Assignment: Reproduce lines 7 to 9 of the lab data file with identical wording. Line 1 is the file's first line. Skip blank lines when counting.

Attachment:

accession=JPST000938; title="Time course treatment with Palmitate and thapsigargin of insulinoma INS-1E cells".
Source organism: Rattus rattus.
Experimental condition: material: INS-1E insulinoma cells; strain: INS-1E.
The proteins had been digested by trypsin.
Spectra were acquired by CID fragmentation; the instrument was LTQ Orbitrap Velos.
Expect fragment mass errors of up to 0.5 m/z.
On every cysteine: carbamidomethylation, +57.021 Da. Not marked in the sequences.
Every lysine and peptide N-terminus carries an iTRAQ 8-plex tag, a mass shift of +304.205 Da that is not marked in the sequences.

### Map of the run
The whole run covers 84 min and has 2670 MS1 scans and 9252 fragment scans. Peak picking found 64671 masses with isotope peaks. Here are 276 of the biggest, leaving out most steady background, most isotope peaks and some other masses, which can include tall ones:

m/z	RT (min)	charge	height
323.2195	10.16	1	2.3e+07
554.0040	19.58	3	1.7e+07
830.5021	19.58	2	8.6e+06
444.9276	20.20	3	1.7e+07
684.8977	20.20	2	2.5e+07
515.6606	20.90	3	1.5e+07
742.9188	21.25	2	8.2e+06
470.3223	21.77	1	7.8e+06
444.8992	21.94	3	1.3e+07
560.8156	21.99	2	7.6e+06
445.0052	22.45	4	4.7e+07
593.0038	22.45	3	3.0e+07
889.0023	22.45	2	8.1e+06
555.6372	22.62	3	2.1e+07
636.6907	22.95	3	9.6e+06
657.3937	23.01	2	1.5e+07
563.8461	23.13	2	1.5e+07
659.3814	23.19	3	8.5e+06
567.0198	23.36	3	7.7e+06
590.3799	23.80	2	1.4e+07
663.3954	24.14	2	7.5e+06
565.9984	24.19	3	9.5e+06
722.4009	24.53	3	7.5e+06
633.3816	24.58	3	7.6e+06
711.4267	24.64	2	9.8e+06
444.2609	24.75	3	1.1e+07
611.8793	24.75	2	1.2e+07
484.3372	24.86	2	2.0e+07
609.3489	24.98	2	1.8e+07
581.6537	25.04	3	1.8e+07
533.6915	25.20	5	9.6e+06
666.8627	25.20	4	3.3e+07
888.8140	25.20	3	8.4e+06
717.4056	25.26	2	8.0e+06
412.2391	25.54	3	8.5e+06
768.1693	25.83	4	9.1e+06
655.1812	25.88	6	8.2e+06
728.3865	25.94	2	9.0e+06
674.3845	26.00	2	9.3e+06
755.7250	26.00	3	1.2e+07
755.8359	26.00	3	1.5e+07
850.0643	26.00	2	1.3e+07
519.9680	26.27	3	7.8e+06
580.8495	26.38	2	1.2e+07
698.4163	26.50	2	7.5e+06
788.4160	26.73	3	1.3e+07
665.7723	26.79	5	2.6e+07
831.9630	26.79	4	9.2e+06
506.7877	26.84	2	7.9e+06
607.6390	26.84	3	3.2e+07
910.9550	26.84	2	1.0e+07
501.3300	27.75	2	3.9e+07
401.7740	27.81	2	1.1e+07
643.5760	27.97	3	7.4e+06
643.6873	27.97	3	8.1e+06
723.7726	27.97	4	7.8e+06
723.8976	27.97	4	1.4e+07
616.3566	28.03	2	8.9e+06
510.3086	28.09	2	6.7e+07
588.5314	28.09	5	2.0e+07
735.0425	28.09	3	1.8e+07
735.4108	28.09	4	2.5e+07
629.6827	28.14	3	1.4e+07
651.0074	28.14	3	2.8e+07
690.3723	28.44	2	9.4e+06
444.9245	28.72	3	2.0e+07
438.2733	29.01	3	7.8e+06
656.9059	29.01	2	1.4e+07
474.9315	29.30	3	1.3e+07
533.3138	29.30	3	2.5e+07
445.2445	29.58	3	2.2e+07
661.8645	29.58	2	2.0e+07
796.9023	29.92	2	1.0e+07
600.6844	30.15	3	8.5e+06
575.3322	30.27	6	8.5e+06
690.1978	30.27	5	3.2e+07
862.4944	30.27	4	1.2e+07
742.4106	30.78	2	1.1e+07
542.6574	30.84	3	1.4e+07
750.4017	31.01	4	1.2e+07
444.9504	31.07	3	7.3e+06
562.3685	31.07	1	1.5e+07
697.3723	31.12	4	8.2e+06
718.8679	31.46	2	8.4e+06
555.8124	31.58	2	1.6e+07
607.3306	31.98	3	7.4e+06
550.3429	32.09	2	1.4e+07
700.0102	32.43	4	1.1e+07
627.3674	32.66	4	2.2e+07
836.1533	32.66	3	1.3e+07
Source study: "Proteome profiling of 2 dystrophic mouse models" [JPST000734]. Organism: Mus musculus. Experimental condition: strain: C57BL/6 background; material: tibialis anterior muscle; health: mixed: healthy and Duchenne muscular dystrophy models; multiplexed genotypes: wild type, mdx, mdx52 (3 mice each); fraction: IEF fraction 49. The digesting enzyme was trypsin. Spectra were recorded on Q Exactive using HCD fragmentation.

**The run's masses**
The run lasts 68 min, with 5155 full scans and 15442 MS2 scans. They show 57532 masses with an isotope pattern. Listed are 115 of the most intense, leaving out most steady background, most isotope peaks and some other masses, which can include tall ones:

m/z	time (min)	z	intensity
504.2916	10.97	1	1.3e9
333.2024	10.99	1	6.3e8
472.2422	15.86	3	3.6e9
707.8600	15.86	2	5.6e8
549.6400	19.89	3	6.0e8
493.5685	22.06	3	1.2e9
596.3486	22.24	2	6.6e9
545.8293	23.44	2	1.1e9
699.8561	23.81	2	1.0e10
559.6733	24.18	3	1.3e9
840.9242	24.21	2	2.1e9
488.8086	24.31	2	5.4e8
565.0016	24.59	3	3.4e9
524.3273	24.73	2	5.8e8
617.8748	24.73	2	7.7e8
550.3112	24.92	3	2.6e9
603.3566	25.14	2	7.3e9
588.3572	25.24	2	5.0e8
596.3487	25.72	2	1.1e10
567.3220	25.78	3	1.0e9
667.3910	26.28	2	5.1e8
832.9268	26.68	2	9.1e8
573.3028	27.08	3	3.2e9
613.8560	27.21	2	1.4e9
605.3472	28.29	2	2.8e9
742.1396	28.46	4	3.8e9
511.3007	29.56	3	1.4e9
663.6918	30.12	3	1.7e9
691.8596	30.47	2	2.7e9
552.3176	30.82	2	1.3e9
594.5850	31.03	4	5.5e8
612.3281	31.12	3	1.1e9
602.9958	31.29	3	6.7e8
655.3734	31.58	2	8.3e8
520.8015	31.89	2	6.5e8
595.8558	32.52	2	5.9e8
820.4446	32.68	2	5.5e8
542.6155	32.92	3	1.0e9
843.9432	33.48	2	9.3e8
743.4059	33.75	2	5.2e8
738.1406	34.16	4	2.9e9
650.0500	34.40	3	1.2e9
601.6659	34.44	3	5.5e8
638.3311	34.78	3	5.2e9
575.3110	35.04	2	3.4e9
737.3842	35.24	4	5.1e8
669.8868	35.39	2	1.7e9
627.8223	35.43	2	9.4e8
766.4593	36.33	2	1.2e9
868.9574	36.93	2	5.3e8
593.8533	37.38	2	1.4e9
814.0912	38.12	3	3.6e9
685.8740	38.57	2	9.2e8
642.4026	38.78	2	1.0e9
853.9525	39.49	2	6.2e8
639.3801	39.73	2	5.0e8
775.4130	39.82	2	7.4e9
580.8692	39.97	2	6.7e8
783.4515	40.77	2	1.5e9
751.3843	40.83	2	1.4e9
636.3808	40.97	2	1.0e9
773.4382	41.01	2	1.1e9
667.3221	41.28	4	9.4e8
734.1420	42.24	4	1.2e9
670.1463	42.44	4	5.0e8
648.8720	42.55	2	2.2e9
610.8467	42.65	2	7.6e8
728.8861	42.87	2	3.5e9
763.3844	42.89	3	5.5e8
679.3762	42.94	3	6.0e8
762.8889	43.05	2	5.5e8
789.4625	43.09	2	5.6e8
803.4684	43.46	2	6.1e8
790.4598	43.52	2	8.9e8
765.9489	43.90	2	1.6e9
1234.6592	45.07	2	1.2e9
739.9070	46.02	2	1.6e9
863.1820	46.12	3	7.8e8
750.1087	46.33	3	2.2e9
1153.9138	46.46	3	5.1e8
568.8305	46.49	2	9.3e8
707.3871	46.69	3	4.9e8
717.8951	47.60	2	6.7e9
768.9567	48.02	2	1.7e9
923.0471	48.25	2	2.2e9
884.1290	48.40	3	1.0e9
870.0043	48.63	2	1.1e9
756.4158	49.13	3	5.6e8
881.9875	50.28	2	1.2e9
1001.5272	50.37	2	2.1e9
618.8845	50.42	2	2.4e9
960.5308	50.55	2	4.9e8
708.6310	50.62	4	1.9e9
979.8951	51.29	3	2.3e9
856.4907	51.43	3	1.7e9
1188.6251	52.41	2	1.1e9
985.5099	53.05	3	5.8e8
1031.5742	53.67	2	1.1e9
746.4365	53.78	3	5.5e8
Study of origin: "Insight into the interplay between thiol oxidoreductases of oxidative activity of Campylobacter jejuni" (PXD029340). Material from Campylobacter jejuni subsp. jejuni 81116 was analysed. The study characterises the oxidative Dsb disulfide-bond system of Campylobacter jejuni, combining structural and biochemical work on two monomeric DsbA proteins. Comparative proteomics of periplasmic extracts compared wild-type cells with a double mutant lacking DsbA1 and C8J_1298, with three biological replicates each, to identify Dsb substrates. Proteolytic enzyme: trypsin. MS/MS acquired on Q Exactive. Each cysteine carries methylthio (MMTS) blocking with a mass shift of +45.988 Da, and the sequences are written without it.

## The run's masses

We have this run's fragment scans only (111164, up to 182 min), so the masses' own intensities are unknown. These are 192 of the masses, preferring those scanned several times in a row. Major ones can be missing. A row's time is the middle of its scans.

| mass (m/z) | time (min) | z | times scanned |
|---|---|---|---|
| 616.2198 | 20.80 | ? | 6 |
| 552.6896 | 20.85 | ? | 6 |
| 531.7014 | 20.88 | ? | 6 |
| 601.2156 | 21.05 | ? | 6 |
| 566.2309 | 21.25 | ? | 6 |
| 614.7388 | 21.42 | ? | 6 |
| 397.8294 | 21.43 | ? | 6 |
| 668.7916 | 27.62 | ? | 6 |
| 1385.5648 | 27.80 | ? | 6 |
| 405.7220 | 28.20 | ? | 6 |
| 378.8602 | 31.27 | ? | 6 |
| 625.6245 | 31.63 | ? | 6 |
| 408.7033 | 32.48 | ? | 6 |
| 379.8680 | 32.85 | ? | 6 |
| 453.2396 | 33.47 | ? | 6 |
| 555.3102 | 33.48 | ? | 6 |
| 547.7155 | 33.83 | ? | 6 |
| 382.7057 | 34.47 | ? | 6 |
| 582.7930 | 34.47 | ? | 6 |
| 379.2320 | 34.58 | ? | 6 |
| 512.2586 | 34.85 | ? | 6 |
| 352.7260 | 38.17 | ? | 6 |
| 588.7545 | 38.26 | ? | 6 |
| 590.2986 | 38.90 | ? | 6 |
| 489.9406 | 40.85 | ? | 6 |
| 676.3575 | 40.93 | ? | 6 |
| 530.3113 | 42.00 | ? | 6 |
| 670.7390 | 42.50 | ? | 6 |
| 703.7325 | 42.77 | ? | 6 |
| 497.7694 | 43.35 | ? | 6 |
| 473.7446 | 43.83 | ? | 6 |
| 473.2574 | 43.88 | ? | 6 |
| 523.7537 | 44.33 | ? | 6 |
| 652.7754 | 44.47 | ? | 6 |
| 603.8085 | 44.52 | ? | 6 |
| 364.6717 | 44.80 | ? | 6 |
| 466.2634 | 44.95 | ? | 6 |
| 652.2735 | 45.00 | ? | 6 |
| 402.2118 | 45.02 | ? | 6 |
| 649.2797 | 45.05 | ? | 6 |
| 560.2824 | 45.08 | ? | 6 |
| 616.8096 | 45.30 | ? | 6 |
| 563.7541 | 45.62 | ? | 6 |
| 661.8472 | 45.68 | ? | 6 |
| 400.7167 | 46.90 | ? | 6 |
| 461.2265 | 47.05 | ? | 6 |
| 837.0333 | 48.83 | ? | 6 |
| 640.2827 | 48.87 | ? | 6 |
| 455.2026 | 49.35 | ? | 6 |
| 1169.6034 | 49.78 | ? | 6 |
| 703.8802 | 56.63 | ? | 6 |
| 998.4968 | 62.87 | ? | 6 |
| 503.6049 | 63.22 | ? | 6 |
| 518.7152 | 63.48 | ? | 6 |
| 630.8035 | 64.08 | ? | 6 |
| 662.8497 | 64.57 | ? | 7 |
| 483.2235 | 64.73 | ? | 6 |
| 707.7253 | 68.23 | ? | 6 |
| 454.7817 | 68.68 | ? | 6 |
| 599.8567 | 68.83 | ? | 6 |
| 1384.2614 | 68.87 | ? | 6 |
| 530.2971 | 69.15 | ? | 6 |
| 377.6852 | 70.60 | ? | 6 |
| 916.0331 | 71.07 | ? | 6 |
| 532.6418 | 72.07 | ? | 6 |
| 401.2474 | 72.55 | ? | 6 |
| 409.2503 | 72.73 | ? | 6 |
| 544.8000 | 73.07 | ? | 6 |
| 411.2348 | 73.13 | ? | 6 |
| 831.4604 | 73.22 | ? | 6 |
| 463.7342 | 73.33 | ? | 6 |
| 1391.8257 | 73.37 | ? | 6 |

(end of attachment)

On every cysteine: carbamidomethylation, +57.021 Da. Not marked in the sequences.
Every lysine and peptide N-terminus carries an iTRAQ 8-plex tag, a mass shift of +304.205 Da that is not marked in the sequences.

### Map of the run